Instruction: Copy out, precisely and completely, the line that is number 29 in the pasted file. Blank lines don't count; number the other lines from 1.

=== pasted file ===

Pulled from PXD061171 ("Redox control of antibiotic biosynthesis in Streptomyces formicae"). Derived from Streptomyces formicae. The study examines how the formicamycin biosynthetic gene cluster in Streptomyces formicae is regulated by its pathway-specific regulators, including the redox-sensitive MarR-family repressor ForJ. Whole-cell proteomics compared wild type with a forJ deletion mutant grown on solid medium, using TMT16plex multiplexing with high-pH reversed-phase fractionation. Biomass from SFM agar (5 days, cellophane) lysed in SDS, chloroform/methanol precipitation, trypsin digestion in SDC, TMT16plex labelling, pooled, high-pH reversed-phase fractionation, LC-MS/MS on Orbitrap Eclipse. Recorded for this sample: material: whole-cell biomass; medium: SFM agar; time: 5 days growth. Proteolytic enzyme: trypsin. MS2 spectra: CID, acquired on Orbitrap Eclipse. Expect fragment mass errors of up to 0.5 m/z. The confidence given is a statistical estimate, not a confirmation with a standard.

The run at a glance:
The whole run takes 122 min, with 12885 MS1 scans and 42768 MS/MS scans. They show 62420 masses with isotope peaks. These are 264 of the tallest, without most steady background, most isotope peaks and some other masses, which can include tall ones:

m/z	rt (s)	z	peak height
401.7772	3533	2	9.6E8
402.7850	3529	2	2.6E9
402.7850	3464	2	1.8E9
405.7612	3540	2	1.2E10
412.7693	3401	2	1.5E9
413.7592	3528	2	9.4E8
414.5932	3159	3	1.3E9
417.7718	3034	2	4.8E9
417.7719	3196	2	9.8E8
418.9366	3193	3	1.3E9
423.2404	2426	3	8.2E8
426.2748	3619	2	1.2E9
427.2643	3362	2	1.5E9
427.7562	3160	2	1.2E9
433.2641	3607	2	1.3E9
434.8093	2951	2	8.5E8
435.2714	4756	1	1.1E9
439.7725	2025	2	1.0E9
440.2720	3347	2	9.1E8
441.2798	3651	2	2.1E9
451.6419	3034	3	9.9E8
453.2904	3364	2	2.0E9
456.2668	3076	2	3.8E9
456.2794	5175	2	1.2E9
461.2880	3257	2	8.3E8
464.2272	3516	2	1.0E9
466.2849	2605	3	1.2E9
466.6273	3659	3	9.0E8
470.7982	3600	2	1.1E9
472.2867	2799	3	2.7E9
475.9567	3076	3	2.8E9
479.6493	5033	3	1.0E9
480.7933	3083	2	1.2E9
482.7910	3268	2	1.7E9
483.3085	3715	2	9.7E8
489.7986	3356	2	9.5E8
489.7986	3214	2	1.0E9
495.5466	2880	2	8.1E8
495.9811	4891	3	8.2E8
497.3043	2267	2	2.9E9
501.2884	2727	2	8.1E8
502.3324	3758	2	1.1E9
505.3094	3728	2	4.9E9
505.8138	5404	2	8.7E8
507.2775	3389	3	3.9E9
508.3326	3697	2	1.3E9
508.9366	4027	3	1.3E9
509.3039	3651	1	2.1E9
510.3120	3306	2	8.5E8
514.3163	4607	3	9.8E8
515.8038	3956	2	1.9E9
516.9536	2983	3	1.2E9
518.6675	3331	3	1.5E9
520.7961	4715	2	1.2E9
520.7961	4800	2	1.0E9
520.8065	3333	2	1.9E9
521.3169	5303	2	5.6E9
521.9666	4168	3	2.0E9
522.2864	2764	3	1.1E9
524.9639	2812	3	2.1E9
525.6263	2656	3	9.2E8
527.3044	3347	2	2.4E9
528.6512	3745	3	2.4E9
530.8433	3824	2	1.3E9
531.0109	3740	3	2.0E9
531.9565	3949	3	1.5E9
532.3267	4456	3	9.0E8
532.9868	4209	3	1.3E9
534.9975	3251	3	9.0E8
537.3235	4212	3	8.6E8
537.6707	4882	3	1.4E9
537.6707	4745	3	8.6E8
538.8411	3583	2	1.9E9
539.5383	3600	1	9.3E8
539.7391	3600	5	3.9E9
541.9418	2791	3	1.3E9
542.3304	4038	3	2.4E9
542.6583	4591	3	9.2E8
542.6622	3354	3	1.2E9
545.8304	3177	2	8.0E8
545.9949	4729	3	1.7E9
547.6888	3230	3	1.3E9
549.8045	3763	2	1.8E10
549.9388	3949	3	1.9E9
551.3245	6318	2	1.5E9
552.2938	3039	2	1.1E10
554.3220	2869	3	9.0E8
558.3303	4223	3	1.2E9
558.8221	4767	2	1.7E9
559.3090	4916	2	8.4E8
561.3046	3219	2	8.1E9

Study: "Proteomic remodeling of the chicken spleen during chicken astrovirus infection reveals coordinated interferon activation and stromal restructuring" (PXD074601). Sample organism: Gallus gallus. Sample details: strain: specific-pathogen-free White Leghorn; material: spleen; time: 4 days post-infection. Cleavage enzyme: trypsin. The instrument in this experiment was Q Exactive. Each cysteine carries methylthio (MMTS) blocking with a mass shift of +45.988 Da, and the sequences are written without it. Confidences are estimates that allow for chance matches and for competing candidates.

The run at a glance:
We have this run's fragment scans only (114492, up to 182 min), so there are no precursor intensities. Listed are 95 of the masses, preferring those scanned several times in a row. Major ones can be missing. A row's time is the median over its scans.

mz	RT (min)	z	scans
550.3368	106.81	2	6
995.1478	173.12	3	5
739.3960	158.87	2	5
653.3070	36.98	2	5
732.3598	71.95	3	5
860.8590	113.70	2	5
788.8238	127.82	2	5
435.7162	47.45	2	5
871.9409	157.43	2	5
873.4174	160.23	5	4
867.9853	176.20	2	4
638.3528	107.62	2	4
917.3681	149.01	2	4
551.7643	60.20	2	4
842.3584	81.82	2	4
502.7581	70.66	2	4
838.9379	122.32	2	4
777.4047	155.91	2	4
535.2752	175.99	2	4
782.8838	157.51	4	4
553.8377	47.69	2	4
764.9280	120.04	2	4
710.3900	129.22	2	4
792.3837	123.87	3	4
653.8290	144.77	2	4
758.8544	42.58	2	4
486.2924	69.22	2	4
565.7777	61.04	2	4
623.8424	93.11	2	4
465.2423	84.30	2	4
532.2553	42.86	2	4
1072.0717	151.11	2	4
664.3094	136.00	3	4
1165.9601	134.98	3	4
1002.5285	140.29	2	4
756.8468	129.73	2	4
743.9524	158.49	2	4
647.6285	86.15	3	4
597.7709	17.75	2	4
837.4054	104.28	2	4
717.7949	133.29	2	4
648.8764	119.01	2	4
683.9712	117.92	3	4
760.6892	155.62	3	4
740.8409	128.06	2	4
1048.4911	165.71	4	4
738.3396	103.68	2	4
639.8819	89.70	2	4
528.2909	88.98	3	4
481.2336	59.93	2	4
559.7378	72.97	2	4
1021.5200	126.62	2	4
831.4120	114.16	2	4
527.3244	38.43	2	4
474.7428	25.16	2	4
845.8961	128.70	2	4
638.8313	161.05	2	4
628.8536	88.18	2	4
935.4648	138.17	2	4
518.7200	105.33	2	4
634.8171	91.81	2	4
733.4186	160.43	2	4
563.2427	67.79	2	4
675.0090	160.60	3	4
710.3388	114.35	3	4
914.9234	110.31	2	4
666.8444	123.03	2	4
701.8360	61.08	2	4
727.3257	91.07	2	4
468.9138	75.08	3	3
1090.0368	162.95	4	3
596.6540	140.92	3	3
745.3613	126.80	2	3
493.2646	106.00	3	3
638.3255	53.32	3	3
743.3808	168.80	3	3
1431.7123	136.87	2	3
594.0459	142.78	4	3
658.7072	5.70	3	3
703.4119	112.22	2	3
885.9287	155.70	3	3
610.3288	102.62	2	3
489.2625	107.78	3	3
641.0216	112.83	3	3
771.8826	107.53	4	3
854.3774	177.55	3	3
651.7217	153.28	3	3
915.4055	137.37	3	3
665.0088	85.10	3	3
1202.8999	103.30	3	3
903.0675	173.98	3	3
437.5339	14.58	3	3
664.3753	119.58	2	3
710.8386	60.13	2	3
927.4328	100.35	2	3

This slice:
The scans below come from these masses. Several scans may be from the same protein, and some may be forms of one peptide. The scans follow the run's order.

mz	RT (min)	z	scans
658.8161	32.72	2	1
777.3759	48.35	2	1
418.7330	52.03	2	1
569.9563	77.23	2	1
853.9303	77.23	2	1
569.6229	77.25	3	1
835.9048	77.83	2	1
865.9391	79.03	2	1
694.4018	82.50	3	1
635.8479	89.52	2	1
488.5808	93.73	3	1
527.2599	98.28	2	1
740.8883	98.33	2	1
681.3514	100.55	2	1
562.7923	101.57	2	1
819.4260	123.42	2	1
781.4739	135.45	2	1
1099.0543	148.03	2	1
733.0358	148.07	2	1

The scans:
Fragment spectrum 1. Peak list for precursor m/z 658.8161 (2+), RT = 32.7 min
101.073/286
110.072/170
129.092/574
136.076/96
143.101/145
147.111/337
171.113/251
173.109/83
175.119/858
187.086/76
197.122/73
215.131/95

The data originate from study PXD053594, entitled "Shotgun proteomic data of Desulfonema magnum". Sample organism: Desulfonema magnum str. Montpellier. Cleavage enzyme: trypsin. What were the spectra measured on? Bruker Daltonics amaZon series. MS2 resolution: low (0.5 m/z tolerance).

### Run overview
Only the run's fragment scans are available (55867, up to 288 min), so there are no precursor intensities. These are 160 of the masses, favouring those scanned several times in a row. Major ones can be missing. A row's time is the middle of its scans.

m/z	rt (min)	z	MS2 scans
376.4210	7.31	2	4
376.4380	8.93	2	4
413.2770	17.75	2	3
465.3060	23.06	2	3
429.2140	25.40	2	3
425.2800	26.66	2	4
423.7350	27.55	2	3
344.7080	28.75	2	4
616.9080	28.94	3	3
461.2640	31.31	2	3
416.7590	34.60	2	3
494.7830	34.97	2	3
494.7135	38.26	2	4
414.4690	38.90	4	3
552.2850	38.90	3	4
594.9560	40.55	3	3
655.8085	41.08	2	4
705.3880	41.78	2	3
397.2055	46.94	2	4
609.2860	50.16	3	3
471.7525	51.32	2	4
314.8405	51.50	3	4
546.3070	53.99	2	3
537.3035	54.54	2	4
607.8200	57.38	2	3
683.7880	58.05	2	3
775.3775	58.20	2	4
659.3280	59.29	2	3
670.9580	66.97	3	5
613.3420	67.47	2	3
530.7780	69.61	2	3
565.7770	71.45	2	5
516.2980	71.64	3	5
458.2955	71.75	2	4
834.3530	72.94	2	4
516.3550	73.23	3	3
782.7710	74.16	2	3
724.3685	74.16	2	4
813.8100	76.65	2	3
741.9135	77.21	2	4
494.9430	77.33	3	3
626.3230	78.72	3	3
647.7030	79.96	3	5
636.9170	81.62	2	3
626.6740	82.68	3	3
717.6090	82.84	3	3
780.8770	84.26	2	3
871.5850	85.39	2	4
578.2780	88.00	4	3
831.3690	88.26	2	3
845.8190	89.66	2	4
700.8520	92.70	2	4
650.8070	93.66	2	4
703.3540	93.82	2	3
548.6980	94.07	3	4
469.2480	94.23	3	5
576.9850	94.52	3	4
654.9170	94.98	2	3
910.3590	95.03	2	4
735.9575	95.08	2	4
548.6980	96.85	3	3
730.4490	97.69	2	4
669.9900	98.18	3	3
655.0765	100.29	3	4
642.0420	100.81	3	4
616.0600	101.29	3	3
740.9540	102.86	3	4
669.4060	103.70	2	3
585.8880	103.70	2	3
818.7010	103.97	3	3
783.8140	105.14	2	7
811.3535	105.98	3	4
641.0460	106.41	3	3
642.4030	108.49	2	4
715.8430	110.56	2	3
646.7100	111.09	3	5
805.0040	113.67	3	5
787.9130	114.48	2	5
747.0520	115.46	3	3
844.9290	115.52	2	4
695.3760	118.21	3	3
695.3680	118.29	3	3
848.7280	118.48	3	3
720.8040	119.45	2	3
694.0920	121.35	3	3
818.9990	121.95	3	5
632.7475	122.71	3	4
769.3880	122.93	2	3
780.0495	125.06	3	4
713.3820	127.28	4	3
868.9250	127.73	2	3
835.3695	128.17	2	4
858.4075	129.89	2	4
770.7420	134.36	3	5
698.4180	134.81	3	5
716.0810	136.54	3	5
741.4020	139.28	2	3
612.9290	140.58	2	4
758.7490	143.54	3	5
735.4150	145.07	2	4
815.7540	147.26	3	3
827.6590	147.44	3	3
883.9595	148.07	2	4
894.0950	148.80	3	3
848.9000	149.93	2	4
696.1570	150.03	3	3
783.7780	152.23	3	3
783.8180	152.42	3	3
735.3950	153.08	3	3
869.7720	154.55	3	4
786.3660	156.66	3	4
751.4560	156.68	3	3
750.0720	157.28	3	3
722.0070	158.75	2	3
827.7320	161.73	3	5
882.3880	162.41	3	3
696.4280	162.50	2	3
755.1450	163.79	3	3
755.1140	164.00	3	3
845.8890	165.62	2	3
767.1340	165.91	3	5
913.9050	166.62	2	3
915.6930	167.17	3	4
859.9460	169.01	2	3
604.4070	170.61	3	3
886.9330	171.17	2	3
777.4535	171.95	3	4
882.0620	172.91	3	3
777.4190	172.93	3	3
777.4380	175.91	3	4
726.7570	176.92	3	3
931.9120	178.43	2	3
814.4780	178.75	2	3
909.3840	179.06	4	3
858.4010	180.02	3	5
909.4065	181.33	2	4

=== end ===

461.2880	3257	2	8.3E8